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Jones v. State Correctional Institute Coal Township

United States District Court, M.D. Pennsylvania

June 25, 2019

TREMAR JONES, Plaintiff,



         Tremar Jones, an individual formerly housed at the Coal Township State Correctional Institution (SCI-Coal Township), in Coal Township, Pennsylvania, proceeds pro se in this action concerning events that transpired while housed at that facility.[1] Named as defendants are SCI-Coal Township, Jennifer Shaud, Sidiq Mansray, Superintendent McGinley and Corrections Officer (CO) Earb. (Doc. 1.) Mr. Jones alleges that prison officials failed to protect him from a foreseeable assault by Sidiq Mansray, an inmate.

         As Mr. Jones seeks to proceed in forma pauperis in this matter (Docs. 7 and 13), the Complaint is before the Court for screening pursuant to 28 U.S.C. §§ 1915 and 1915A. For the following reasons, the Court will dismiss all claims against SCI-Coal Township, Jennifer Shaud, Sidiq Mansray and Superintendent McGinley pursuant to 28 U.S.C. § 1915(e)(2)(B). Mr. Jones' Eighth Amendment failure to protect claim shall proceed only against CO Earb unless Mr. Jones files an amended complaint.

         I. Allegations of the Complaint

         On September 6, 2018, Mr. Jones resided on SCI-Coal Township's A-A unit and the institution was on lockdown status. (Doc. 1 at 5.) At approximately 7:45 a.m., CO Earb let inmate Sidiq Mansray out of his cell (Id.) Inmate Mansray “threw a bucket of boiling water containing vasoline (sic) inside of it” on Mr. Jones. (Id.) Mr. Jones suffered severe burns to his back, head, and neck. Mr. Jones was transported by helicopter to the Lehigh Valley Burn Unit where he was treated for second degree burns over 20% of his body. Mr. Jones believes “this was a foreseeable incident that staff at SCI-Coal Township could have avoided from happening” because inmate Mansray “was not supposed to be housed on the unit with program inmates.” (Id.) Mr. Jones states institutional security cameras recorded the assault. (Id.)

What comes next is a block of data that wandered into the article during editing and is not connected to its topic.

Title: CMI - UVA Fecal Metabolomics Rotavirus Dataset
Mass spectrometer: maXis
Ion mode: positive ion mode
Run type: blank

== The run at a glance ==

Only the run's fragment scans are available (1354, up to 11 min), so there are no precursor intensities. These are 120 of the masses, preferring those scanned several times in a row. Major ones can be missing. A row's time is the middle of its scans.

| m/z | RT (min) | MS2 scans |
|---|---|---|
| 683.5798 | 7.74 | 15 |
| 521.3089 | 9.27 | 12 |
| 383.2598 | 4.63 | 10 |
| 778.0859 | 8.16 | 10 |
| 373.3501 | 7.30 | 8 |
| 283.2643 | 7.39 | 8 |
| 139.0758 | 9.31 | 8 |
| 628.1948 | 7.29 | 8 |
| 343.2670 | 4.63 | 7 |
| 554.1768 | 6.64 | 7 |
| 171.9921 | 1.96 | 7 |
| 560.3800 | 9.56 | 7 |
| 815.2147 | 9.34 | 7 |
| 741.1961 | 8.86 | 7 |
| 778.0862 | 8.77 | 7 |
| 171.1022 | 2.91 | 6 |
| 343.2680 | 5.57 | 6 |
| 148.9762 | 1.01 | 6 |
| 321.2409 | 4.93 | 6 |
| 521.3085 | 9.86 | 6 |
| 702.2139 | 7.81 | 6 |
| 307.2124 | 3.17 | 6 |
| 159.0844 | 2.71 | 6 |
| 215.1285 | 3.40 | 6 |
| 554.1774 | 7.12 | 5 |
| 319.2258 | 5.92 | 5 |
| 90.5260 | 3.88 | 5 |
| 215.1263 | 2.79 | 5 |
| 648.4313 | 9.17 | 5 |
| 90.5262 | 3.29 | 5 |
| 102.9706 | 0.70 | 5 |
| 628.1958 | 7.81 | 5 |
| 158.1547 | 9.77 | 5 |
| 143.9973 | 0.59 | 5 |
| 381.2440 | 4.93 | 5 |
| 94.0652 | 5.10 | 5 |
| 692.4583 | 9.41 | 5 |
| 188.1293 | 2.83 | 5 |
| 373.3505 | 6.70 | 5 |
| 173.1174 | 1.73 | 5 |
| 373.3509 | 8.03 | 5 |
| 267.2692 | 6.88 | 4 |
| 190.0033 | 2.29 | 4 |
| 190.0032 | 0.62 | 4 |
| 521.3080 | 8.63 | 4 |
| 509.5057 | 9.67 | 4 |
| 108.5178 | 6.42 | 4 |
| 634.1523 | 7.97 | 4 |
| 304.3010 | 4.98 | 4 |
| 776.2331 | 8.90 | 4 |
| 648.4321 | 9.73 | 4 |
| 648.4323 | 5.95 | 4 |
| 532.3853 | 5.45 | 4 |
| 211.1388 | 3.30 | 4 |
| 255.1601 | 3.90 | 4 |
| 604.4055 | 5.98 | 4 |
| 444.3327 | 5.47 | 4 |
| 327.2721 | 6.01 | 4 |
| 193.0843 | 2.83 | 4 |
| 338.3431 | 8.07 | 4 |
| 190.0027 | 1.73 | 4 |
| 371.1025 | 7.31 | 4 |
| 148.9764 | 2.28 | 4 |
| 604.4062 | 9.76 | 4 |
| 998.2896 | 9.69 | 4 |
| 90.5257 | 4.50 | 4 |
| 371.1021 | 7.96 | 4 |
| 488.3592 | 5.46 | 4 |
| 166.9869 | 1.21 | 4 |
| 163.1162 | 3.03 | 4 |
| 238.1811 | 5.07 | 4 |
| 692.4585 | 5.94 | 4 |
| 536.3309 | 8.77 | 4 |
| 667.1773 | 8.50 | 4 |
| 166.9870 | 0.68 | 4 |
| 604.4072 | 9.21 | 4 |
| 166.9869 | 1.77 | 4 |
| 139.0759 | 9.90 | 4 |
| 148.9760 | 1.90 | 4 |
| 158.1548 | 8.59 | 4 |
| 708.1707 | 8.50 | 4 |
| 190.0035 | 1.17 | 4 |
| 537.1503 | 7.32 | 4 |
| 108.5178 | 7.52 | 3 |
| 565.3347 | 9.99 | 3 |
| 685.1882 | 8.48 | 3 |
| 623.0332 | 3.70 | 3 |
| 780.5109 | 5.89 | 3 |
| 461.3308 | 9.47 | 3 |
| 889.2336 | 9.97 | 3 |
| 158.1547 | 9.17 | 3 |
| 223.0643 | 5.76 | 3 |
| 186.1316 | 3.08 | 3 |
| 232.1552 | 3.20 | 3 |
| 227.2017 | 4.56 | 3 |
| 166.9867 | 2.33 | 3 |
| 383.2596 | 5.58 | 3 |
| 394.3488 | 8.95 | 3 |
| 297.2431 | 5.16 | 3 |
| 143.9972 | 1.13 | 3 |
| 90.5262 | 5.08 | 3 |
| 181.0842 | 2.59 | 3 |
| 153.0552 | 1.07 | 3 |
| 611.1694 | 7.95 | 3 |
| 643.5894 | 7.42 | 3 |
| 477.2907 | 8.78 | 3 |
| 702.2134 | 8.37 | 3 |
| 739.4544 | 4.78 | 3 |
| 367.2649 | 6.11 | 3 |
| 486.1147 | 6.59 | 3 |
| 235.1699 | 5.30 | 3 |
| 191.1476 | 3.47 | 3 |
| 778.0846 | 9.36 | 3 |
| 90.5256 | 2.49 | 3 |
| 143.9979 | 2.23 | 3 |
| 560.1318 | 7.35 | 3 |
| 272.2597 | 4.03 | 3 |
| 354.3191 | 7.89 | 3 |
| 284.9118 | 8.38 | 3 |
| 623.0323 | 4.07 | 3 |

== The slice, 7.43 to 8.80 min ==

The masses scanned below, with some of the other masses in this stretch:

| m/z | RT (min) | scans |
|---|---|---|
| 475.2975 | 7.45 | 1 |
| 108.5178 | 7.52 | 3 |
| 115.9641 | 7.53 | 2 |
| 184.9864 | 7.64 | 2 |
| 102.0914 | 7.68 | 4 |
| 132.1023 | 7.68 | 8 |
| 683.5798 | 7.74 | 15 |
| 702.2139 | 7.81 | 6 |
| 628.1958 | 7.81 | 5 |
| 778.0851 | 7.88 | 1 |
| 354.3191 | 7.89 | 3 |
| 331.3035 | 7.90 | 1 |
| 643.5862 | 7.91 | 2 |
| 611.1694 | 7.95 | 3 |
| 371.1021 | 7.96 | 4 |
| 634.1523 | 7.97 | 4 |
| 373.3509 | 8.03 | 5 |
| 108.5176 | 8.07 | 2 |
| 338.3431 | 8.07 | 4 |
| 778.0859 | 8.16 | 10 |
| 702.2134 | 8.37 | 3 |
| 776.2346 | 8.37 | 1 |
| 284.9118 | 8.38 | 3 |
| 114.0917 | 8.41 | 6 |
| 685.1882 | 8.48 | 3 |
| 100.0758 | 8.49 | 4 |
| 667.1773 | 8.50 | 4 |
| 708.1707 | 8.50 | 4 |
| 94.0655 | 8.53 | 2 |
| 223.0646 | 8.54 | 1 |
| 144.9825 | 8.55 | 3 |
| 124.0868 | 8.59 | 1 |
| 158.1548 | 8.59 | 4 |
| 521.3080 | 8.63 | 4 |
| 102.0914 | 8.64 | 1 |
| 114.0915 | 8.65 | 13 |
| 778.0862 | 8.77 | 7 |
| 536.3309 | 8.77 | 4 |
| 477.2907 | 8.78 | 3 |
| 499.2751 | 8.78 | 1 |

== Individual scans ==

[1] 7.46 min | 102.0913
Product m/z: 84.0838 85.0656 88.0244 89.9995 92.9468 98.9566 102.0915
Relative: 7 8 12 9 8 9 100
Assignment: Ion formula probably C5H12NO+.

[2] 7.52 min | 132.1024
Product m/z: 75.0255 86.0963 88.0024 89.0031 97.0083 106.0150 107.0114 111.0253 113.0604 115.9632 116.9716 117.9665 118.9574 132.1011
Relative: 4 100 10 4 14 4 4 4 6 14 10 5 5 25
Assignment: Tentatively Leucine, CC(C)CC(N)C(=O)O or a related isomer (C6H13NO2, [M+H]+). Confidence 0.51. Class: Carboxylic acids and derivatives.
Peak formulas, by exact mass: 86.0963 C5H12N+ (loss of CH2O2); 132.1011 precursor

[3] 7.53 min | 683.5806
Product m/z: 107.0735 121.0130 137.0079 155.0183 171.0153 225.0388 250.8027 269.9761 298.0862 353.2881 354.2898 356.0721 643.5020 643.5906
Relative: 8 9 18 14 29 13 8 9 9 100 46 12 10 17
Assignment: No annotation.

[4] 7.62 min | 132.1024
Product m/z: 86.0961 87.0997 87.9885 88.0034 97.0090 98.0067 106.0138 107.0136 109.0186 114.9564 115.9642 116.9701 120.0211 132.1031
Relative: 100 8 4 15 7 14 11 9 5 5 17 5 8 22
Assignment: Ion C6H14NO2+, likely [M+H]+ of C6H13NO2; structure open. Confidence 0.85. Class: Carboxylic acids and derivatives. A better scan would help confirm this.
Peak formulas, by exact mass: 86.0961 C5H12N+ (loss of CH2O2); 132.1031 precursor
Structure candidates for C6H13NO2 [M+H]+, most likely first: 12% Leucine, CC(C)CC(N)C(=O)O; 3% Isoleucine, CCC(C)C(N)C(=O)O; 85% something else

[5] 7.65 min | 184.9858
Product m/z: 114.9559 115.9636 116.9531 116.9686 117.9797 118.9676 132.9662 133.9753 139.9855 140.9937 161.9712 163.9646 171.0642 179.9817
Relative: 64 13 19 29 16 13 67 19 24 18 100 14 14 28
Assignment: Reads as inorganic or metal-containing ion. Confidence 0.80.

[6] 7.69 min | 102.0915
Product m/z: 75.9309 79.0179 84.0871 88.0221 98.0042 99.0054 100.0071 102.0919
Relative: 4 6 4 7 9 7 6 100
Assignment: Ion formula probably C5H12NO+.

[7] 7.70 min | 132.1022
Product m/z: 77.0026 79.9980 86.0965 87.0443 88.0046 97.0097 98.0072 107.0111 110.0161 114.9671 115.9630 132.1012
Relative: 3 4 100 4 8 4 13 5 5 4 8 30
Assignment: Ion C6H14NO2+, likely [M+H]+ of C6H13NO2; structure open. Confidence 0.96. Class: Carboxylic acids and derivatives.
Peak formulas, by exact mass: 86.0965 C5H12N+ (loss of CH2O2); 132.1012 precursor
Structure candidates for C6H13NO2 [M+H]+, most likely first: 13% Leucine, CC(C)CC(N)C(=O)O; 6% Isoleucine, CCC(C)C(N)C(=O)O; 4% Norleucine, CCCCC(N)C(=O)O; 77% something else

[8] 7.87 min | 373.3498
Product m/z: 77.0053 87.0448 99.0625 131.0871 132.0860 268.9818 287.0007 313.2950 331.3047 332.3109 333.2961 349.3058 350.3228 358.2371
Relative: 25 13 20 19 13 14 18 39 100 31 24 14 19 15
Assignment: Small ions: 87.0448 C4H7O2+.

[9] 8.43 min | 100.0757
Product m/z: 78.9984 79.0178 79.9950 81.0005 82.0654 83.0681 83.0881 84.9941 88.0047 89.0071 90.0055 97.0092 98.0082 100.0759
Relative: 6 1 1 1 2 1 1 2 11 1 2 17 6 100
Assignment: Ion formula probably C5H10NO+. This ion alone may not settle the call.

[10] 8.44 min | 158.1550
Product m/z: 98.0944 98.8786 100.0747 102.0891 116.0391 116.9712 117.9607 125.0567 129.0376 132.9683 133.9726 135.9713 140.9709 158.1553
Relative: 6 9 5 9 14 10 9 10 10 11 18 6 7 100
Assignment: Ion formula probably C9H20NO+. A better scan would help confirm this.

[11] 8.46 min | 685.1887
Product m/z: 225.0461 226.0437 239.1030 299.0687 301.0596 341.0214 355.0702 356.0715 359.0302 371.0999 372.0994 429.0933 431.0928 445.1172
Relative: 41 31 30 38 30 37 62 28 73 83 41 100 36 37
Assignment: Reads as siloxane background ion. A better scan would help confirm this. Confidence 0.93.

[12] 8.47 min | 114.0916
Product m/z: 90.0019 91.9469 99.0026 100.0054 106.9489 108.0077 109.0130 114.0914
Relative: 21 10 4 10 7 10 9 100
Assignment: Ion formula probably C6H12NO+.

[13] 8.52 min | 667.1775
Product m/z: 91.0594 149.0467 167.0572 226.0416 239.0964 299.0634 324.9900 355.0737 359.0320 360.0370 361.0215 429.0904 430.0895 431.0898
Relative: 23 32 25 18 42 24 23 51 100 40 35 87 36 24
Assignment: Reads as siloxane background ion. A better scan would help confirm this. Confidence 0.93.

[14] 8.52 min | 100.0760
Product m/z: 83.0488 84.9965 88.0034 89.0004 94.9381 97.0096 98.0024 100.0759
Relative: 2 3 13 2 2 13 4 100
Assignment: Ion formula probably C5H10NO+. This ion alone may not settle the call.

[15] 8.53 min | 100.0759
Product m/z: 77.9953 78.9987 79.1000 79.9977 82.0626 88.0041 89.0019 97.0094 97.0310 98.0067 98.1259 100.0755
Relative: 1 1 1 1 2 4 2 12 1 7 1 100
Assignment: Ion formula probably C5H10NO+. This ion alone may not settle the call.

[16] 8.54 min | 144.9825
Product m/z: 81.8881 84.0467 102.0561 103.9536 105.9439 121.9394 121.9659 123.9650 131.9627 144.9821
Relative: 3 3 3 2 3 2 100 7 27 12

II. Standard of Review for Screening Pro Se In Forma Pauperis Complaints

         The Court must screen Mr. Jones' Complaint pursuant to 28 U.S.C. § 1915A(a) and 28 U.S.C. § 1915(e)(2)(B)(ii). The Court may dismiss a complaint, or any portion thereof, if the prisoner has raised claims that are legally frivolous, malicious, fail to state a claim upon which relief may be granted, or that seek monetary relief from a defendant who is immune from such relief. 28 U.S.C. § 1915A(b)(1) - (2); 28 U.S.C. § 1915(e)(2)(B)(i) - (iii).

         The legal standard for dismissing a complaint for failure to state a claim under § 1915(e)(2)(B)(ii) is the same as that for dismissing a complaint pursuant to a motion filed under Rule 12(b)(6) of the Federal Rules of Civil Procedure. Allah v. Seiverling, 229 F.3d 220, 223 (3d Cir. 2000). Under Rule 12(b)(6), the Court must “take as true all factual allegations of the [complaint] and the reasonable inferences that can be drawn from them, but [ ] disregard legal conclusions and recitals of the elements of a cause of action, supported by mere conclusory statements.” Santiago v. Warminster Twp., 629 F.3d 121, 128 (3d Cir. 2010) (quotation marks and citation omitted).